Nature Stories from the Scottish Wildlife Trust, first published 31st March 2022
During Scotland’s Year of Stories, the Scottish Wildlife Trust is publishing a series of first-hand accounts from people who have faced barriers connecting to nature. In this story Abdulrahman Ali shares how a project running outdoor sessions for refugees helped him connect to both nature and the local community after he arrived in Scotland from Syria.
I am originally from the North of Syria but I had to leave my home because of the Civil War. I came to Scotland in February 2018.
When I first arrived in Ayrshire, I felt overwhelmed by all the new things I had to learn about this beautiful country. This included the language and accent, how to buy food and pay for utilities, where to look for jobs, make friends, and where to find different kinds of government support.
Social workers and other council staff guided us and helped us through these difficulties, but there was no support at all when it came to understanding Scotland’s nature, where to find green spaces or places to walk in the countryside. To overcome this, I got involved with TCV’s (The Conservation Volunteers) Building Roots project. Building Roots runs outdoor sessions aimed at refugees, and I am now supporting this work as a Project Assistant.
Taking part in the sessions has helped me understand the kinds of wildlife I might encounter when I visit the park with my children. I have also learnt about the different birds that are found here in Scotland, especially blue tits. I have built a nest box for these birds and would love to see them nesting in my garden one day.
In Syria, the weather is very different from here and it is getting drier and drier. Winters there can be very cold, and summers can be very hot. Spring in Syria is a lovely season, as warm as a Scottish summer. TCV activities have introduced me to the different kinds of vegetables that we can plant here and especially those we don’t grow in Syria, such as kale, Brussels sprouts and turnips. I now have a greenhouse in my back garden that I’m using to grow herbs including parsley and mint.
Being connected to nature and the local community became especially important to me after Covid-19 lockdowns, where we had to stay at home and avoid meeting other people. Lockdown made me and other refugee families feel like we were living in a bubble.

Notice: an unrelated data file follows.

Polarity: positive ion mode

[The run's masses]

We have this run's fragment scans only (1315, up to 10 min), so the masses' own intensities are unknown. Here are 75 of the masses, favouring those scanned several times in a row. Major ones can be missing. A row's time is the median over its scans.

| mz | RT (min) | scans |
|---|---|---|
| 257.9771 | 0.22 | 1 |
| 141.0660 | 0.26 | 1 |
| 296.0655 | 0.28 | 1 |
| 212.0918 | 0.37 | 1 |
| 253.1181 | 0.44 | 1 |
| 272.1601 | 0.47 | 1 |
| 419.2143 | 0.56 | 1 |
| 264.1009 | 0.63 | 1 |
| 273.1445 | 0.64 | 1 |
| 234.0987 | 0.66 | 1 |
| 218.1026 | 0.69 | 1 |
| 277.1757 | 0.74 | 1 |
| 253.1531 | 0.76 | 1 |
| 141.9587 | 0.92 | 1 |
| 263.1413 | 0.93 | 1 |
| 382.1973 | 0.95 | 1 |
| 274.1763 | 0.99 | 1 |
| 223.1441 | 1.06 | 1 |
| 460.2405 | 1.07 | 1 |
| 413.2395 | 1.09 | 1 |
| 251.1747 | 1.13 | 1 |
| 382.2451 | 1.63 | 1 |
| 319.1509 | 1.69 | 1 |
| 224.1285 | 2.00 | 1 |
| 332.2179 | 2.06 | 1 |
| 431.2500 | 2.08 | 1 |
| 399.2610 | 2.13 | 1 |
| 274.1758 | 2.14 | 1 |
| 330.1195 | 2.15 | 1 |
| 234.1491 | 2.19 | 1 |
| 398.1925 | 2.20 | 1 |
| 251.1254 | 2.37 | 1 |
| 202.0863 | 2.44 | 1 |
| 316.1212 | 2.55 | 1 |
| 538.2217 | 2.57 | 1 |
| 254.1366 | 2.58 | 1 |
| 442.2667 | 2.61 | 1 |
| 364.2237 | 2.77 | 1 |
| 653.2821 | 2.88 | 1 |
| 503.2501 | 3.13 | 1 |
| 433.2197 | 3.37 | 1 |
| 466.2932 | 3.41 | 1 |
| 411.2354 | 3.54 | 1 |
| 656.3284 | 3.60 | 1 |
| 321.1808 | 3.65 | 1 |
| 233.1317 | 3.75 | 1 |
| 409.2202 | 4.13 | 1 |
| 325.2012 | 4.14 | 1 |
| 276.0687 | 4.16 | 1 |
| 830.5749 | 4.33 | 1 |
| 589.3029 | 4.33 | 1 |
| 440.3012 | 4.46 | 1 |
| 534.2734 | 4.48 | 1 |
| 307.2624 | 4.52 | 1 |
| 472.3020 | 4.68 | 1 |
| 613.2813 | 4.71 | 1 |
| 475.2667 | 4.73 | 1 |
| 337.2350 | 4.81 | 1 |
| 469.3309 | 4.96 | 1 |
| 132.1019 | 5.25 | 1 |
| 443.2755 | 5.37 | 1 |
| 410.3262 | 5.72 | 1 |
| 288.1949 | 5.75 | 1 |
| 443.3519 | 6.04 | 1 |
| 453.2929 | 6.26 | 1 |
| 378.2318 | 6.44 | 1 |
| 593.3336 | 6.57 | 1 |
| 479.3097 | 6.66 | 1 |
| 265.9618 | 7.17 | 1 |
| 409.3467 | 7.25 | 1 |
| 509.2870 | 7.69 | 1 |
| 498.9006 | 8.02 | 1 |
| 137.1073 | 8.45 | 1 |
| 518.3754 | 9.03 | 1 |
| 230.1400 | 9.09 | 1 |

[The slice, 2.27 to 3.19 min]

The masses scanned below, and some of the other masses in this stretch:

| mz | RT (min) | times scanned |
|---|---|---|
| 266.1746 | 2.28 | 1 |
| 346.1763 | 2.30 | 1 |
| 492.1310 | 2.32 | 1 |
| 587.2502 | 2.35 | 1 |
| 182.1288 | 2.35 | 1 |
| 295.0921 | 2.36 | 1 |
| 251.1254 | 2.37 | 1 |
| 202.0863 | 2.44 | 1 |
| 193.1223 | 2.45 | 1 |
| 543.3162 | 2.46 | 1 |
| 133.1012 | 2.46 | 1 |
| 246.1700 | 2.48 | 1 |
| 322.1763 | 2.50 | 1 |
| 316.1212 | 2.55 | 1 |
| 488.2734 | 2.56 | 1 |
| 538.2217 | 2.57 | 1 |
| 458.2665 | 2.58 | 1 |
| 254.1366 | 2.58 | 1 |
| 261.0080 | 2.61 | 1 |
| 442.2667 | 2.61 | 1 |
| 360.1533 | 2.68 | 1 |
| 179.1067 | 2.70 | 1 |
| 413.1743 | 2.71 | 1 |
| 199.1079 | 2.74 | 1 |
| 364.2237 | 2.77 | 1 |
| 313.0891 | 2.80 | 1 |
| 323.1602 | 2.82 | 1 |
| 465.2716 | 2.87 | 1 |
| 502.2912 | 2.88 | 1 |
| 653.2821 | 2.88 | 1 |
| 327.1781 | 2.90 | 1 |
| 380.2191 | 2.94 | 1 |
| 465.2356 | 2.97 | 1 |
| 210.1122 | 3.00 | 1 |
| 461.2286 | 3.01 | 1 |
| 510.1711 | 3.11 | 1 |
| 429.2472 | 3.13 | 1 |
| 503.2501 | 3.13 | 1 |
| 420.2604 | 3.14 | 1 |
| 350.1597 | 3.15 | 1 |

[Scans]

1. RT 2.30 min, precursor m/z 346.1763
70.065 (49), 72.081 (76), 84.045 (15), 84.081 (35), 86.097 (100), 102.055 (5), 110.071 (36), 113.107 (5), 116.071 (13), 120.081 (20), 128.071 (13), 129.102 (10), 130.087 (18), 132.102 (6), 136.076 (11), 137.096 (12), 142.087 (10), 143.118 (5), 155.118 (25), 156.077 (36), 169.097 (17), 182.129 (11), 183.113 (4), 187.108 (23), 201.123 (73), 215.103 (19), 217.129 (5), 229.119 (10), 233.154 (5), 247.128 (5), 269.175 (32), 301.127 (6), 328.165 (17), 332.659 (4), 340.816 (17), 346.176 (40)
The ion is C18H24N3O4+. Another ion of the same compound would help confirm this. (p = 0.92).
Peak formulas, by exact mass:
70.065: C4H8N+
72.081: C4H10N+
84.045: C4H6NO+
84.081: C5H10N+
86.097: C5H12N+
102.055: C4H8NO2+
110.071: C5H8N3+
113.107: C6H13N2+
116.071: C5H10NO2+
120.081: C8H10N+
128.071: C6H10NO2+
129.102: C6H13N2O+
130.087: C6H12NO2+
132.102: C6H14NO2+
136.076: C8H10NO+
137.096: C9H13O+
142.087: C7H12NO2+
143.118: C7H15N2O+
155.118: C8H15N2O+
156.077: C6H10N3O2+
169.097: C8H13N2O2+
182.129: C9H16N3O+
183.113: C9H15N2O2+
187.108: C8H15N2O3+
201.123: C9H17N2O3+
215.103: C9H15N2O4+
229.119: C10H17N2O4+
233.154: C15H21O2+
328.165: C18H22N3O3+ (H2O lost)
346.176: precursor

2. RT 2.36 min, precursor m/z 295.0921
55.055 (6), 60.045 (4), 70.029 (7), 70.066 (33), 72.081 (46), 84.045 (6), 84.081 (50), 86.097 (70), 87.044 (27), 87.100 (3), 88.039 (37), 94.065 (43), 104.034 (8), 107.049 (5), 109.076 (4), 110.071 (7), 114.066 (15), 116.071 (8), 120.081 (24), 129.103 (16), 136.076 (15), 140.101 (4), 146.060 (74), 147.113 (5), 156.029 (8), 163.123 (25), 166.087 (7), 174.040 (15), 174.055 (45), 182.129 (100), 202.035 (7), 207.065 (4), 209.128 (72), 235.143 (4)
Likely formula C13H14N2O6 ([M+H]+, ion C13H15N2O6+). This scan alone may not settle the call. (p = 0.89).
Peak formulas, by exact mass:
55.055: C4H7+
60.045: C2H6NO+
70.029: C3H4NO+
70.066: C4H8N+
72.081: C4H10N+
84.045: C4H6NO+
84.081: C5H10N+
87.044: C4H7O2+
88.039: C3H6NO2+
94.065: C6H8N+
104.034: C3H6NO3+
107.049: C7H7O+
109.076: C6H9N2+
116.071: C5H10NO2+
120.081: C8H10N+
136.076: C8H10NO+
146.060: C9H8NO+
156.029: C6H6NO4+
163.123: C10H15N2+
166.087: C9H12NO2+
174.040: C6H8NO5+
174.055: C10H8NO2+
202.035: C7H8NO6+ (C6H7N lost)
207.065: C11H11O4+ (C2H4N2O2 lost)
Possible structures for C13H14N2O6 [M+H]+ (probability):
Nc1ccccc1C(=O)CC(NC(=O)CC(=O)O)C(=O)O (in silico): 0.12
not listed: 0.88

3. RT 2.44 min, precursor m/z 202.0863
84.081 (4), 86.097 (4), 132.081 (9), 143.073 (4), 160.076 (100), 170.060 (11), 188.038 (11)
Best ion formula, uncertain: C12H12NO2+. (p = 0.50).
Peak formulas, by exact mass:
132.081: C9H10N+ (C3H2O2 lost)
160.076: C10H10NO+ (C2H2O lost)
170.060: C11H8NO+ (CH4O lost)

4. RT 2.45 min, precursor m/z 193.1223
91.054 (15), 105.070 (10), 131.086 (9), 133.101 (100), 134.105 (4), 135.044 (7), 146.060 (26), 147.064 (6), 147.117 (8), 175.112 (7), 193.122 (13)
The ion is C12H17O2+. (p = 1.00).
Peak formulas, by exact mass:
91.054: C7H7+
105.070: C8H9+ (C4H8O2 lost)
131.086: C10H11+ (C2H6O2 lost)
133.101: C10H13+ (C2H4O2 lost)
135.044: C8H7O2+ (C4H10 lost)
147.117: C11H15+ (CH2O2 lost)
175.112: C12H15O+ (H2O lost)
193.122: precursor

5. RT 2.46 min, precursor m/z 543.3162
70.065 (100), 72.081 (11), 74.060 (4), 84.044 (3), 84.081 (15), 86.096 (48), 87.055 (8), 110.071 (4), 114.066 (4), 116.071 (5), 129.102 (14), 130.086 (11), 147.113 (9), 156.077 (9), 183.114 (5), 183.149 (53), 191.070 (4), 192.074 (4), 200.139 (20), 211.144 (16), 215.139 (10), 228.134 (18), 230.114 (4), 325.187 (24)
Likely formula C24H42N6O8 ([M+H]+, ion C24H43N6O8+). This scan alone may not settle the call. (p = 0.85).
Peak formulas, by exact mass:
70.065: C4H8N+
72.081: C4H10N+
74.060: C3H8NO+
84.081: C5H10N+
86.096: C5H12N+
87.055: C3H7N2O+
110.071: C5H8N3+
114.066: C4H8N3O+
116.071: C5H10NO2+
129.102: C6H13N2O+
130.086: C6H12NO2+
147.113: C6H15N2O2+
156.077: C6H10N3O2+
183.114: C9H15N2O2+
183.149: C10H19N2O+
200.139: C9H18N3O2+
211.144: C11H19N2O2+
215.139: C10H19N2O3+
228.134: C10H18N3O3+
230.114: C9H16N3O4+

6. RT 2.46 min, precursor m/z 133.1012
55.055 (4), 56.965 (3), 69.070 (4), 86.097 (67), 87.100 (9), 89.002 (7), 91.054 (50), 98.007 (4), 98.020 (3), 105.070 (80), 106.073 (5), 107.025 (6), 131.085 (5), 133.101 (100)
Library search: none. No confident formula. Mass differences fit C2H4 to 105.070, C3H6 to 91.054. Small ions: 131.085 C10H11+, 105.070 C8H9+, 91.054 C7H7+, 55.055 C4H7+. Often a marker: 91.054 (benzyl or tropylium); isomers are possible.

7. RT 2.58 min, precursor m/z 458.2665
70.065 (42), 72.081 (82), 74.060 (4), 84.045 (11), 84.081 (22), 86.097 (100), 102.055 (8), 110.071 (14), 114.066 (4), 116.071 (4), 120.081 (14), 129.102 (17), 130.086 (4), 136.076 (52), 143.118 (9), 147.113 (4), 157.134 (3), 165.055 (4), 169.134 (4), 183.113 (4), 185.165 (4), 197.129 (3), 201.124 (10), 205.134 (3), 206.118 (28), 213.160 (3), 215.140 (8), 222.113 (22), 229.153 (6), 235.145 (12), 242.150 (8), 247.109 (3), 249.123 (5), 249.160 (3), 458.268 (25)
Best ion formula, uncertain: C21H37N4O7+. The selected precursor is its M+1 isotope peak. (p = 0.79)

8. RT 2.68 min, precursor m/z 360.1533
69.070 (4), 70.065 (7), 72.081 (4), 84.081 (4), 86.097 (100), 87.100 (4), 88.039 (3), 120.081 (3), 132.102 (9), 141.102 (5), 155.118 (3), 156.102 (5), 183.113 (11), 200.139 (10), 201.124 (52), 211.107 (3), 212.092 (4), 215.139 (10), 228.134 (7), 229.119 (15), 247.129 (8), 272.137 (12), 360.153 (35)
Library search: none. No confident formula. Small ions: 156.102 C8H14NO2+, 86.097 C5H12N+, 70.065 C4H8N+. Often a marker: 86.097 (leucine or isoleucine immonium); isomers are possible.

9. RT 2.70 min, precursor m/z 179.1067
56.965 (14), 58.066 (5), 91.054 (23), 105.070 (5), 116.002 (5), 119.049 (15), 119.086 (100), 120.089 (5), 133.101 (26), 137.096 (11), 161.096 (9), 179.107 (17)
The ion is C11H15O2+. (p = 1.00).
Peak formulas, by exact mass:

Building Roots has provided me and other refugees with the opportunity to burst this bubble. I believe it is very important for refugees in Ayrshire to attend to get to know their local green spaces. We can learn about nature and most importantly about the culture and English language here in Scotland by interacting with others who are feeling isolated. Taking part is a great opportunity to grow their confidence and feel more connected to nature, as well as to the local community.
From personal experience, I believe that language can’t be learnt from books or dictionaries. A language needs to be practiced and heard in an environment where there is encouragement and rapport between learners and native speakers. That’s why Building Roots Project sessions have been a fantastic opportunity for me. They have made me realise how important getting outside and meeting people is when adjusting to life in a new country and a different culture.
The Building Roots project is aimed at refugees and is run by TCV in partnership with North Ayrshire, South Ayrshire and East Ayrshire Council. The project enables individuals to improve their connection with their local community and green spaces, as well as develop English language skills through outdoor sessions that are co-ordinated with English for Speakers of Other Languages classes.